January 4:  We realized that if we wanted to do this as much as a family we will need to use the weekends to work ahead on new experiences. As I was organizing meals for the week, making sure there is someone to do the dropping off/picking up of our children, I realized this goal was going to be very challenging since we have a very busy week coming up. So, the goal has been revised to: 31 NEW EXPERIENCES THIS MONTH

New Experience #4:  Grocery shopped at a new store
We might be the only people in southeastern Wisconsin who don't shop at Woodman's. Going to a new grocery store on a Saturday probably wasn't the best idea. We found the store to be too big, too many choices and too many people. The carts are gigantic so that added to the general feeling of too many people. 

New Experience #5:  Dinner at Balistreri's 
This is a regional favorite and a consistent winner of, "Best of...." awards. We had never been there despite living in the same town as this restaurant. The wait was long for a table but worth it. It was probably the best thin crust pizza I've had. We'll go back!

New Experience #6:  Recipe Roulette
Slow Cooker Italian Sausage and White Bean Soup with Escarole from Book #5 Skinnytaste Fast and Slow...this is going to be my lunch for the week. I'm really looking forward to this, it smelled amazing and the small amount I tried was delicious.













New Experience #7:  Recipe Roulette  
Polenta, Rock Shrimp, Peperoncini, & Brown Butter from Book #2 Pasta Sfoglia  
This was so good and easy! We will absolutely make this polenta again. While I've made polenta before, this was a little different with the slices of garlic and pepper flakes. We've also never used butter like this with polenta. The boys weren't as big fans of it as Brian and I were but this wasn't surprising. I've made polenta before and they tolerate it - not love it.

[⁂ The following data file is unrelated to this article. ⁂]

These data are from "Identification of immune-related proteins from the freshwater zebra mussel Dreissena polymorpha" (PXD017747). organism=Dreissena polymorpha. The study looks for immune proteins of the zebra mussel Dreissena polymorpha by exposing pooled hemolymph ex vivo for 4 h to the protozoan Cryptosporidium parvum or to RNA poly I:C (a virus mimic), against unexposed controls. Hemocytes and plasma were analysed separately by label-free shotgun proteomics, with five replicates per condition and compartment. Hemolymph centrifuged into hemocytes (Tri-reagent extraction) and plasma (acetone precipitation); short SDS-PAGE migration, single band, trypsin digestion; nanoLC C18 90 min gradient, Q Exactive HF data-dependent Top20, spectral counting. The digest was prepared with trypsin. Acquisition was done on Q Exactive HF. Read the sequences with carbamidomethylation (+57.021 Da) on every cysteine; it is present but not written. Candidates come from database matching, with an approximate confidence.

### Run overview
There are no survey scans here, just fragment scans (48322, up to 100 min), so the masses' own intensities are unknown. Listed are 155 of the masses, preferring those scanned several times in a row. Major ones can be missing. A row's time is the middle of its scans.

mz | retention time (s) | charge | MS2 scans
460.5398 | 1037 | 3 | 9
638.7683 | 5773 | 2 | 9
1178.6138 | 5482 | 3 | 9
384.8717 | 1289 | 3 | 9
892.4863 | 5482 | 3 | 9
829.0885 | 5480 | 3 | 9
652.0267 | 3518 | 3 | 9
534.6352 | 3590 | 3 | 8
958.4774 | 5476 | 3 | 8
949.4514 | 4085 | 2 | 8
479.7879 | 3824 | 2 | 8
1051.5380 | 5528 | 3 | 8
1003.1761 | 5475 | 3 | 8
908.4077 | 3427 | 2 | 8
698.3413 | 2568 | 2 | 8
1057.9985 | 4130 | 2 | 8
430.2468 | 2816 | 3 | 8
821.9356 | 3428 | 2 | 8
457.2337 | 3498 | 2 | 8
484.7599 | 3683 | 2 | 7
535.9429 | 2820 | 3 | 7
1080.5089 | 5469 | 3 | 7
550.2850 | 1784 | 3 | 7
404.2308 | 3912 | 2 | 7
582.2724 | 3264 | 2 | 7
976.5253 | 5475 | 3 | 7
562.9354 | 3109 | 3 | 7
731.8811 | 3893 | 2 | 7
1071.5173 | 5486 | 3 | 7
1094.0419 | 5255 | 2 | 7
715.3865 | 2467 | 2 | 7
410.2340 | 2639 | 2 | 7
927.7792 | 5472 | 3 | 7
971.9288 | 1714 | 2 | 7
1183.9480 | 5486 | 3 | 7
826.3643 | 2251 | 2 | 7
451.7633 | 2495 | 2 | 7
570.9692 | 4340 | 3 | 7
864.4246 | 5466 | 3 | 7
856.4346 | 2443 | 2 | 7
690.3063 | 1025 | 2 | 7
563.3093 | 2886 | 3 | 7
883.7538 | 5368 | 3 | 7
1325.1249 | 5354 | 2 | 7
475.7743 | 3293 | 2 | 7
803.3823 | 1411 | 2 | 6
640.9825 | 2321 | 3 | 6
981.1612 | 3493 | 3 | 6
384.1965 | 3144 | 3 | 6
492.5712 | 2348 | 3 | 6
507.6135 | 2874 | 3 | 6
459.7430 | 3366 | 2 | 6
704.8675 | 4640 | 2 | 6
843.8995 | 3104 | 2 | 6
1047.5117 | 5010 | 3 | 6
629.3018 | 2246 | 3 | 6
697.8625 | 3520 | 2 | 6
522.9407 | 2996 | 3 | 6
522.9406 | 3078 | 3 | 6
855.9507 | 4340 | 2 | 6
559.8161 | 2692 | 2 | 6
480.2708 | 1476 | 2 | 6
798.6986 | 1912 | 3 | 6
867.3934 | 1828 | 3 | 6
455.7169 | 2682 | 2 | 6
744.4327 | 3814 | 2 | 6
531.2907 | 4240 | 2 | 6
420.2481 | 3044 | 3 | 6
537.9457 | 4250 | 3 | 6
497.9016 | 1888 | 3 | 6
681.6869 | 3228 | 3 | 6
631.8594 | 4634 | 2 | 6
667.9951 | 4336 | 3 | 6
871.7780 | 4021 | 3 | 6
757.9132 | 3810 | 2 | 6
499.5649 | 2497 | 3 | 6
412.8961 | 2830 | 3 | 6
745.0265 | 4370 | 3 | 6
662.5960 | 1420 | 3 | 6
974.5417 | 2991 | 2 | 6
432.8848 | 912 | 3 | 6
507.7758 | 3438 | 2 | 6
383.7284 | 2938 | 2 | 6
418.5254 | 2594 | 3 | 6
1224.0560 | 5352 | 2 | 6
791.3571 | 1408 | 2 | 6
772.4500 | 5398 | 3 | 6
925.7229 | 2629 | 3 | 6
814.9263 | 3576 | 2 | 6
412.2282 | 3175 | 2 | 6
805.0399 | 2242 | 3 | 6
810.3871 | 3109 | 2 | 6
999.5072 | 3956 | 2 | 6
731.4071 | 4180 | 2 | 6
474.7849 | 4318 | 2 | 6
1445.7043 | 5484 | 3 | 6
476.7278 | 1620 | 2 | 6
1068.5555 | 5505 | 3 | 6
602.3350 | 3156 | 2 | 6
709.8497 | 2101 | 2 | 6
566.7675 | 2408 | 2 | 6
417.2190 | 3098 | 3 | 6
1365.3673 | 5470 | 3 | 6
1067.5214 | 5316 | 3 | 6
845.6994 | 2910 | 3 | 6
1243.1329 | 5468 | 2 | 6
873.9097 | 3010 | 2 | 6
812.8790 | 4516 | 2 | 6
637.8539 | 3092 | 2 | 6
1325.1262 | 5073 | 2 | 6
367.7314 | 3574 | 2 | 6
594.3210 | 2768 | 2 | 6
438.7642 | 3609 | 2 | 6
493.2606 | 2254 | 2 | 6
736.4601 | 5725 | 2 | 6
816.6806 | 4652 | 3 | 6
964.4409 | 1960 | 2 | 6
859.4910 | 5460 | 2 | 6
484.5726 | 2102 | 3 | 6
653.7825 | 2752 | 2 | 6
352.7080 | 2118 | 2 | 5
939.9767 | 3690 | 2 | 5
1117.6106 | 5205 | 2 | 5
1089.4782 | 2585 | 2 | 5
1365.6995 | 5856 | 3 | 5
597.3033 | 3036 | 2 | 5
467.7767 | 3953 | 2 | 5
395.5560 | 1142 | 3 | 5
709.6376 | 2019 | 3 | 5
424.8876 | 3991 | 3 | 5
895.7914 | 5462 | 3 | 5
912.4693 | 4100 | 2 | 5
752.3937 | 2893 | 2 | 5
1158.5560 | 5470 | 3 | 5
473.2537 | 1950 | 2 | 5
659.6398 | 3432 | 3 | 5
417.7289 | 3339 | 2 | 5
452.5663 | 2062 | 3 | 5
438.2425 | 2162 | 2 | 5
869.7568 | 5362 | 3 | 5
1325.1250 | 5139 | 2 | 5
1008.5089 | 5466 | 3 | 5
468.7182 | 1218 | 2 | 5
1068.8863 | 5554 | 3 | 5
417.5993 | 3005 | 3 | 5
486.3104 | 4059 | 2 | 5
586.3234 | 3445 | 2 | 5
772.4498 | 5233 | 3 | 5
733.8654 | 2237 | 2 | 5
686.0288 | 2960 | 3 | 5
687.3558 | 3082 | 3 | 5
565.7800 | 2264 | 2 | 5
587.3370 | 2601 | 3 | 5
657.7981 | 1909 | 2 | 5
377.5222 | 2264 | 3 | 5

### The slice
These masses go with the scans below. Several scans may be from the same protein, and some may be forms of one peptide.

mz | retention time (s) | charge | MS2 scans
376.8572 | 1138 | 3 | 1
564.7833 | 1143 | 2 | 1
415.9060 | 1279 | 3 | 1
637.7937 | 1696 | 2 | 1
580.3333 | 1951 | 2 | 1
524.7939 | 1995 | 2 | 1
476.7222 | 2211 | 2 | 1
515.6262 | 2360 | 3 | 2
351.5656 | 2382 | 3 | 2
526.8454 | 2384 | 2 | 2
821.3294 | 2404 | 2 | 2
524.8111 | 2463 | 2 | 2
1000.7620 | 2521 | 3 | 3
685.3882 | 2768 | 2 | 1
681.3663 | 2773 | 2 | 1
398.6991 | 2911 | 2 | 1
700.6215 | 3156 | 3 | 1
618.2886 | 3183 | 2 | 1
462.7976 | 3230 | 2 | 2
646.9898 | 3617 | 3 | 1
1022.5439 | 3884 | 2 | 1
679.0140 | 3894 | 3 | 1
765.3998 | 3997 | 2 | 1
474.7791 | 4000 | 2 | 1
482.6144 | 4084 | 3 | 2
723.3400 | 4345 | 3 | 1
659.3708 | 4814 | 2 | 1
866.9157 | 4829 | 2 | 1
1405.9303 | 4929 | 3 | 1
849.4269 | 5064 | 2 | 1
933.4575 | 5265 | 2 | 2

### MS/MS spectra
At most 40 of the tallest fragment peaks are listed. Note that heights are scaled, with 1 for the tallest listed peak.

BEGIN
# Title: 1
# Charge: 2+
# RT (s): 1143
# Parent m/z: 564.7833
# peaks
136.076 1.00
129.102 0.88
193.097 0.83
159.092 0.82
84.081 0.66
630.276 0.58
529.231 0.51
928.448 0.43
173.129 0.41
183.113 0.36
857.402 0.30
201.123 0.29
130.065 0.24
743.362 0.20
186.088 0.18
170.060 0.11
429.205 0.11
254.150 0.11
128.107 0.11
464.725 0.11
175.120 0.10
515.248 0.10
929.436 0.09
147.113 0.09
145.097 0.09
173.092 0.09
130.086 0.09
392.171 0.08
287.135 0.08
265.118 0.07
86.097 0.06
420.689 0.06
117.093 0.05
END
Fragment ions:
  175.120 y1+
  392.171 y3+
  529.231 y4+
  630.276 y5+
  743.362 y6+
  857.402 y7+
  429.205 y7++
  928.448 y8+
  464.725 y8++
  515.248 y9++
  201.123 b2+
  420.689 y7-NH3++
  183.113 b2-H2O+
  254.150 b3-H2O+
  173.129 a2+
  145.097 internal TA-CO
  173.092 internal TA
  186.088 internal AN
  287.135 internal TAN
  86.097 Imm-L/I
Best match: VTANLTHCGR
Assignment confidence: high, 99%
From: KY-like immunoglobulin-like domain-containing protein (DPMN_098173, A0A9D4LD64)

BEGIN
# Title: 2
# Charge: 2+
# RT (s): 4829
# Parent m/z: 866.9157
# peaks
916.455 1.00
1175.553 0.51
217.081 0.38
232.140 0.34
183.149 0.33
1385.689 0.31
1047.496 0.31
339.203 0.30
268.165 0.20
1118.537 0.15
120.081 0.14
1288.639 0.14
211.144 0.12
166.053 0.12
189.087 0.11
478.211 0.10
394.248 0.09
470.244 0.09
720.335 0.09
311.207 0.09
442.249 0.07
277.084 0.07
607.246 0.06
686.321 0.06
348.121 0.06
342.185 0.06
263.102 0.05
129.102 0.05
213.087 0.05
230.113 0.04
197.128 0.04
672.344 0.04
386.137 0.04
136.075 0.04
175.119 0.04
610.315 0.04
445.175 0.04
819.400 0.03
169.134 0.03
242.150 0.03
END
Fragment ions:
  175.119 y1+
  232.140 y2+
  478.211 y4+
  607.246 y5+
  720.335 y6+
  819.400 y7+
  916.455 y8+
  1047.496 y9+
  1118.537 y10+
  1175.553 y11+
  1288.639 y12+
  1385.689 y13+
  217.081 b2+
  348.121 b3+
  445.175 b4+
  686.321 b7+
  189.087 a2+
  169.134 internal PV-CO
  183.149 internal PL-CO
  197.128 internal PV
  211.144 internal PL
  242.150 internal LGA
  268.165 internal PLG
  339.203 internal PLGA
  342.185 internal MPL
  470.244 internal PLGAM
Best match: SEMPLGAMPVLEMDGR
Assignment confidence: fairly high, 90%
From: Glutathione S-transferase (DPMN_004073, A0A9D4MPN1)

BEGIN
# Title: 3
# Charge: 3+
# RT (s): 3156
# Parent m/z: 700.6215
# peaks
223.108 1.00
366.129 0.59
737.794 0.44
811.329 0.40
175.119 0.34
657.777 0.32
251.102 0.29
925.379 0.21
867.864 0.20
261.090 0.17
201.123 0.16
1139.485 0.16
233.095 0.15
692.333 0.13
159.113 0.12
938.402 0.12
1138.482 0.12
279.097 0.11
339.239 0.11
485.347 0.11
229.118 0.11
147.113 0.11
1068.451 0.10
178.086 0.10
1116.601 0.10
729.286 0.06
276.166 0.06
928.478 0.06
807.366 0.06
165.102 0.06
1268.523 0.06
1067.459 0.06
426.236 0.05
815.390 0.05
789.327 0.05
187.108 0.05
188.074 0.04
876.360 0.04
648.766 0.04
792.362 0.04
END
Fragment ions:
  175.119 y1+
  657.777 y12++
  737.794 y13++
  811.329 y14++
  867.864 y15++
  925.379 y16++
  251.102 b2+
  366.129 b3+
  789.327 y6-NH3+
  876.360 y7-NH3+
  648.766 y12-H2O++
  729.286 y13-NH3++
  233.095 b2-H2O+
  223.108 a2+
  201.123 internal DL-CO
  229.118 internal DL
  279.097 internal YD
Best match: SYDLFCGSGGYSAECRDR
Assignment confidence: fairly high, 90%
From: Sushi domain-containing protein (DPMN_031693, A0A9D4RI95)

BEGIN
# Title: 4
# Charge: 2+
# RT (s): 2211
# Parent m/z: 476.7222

New Experience #8:  Dragon Fruit.  Ethan suggested we buy a dragon fruit. It was fine...I'm guessing if it was fresh and local it would have been more tasty. It was sort of like a tasteless kiwi.

Tuesday, December 31, 2019

#OneMonthGoals

Last fall I was enjoying a beautiful fall day with my friends Adam and Michael and discussing Michael's recent #OneMonthGoals personal challenge. For the month of October he challenged himself to eat vegetarian and was considering a minimalist challenge for November. This intrigued me. The way it would work is that on the first day one item is given away/thrown away/donated. On the second day, two items need to go, on the third day three items are gone and it continues until day 30 when 30 items need to be eliminated. On my drive home, I thought more about this and decided I'd present it to my husband, Brian. I wouldn't say our house is cluttered but it was definitely time to clean some closets and cabinets.

Brian was 100% on board and we set up a few ground rules as we set out to eliminate 465 items from our house:

1) We allowed ourselves to work ahead. So, if on a weekend we wanted to get rid of 100 items we checked off multiple days. This was helpful because weekdays can get busy and I knew we wouldn't be successful if we set out to clean a closet at 9:00 at night.
2)  There was a large bag of clothing that I had been carrying around in my trunk for weeks and I wasn't going to unpack it to see how many items were being given away. Instead, we'd allow bags to be weighed and count that. If I remember correctly, the bag was 8 pounds so we counted that for Nov. 8. The weighing option came in handy when throwing away pens, pencils, markers and all the other random items or pieces of paper that were in a junk drawer. It seemed like a more honest way of doing things.
3) We didn't need to purge together. We could work independently and log it on the calendar that was on the refrigerator.

The first half of the month was pretty easy and as it turned out the last half of the month wasn't bad either. In fact, we were so successful that we are planning on doing this challenge again in April because we didn't even touch the garage and I'm sure there's plenty to be discarded in there.

For the month of January, our family has decided to do a challenge together. We're calling it the Try Something New challenge. Everyday, someone in our family needs to try something new. Sometimes we'll do it as a family, sometimes it might be just one person. We've already picked two recipes to try this week, borrowed a game we've never played and created a long list of ideas to draw from all month.

I think it's going to be a great month!

Saturday, November 16, 2019

How Do Personalized Learning and Student Liberation Intersect?

A few days ago, this tweet came up in my notifications. 
At first I was stunned that I even got tagged (because look at the other names that got tagged) and then I started to ponder the question. One of the most important pieces of personalized learning for me is that we need to know our learners. There isn't one right way to get to know your learners - it could be through Learner Profiles, Passion Pages, on going reflections, conversations...the list goes on. Knowing our learners goes beyond what they are interested in and includes how they WANT to learn. It's that last point that is tricky sometimes because not every student can articulate how they want to learn.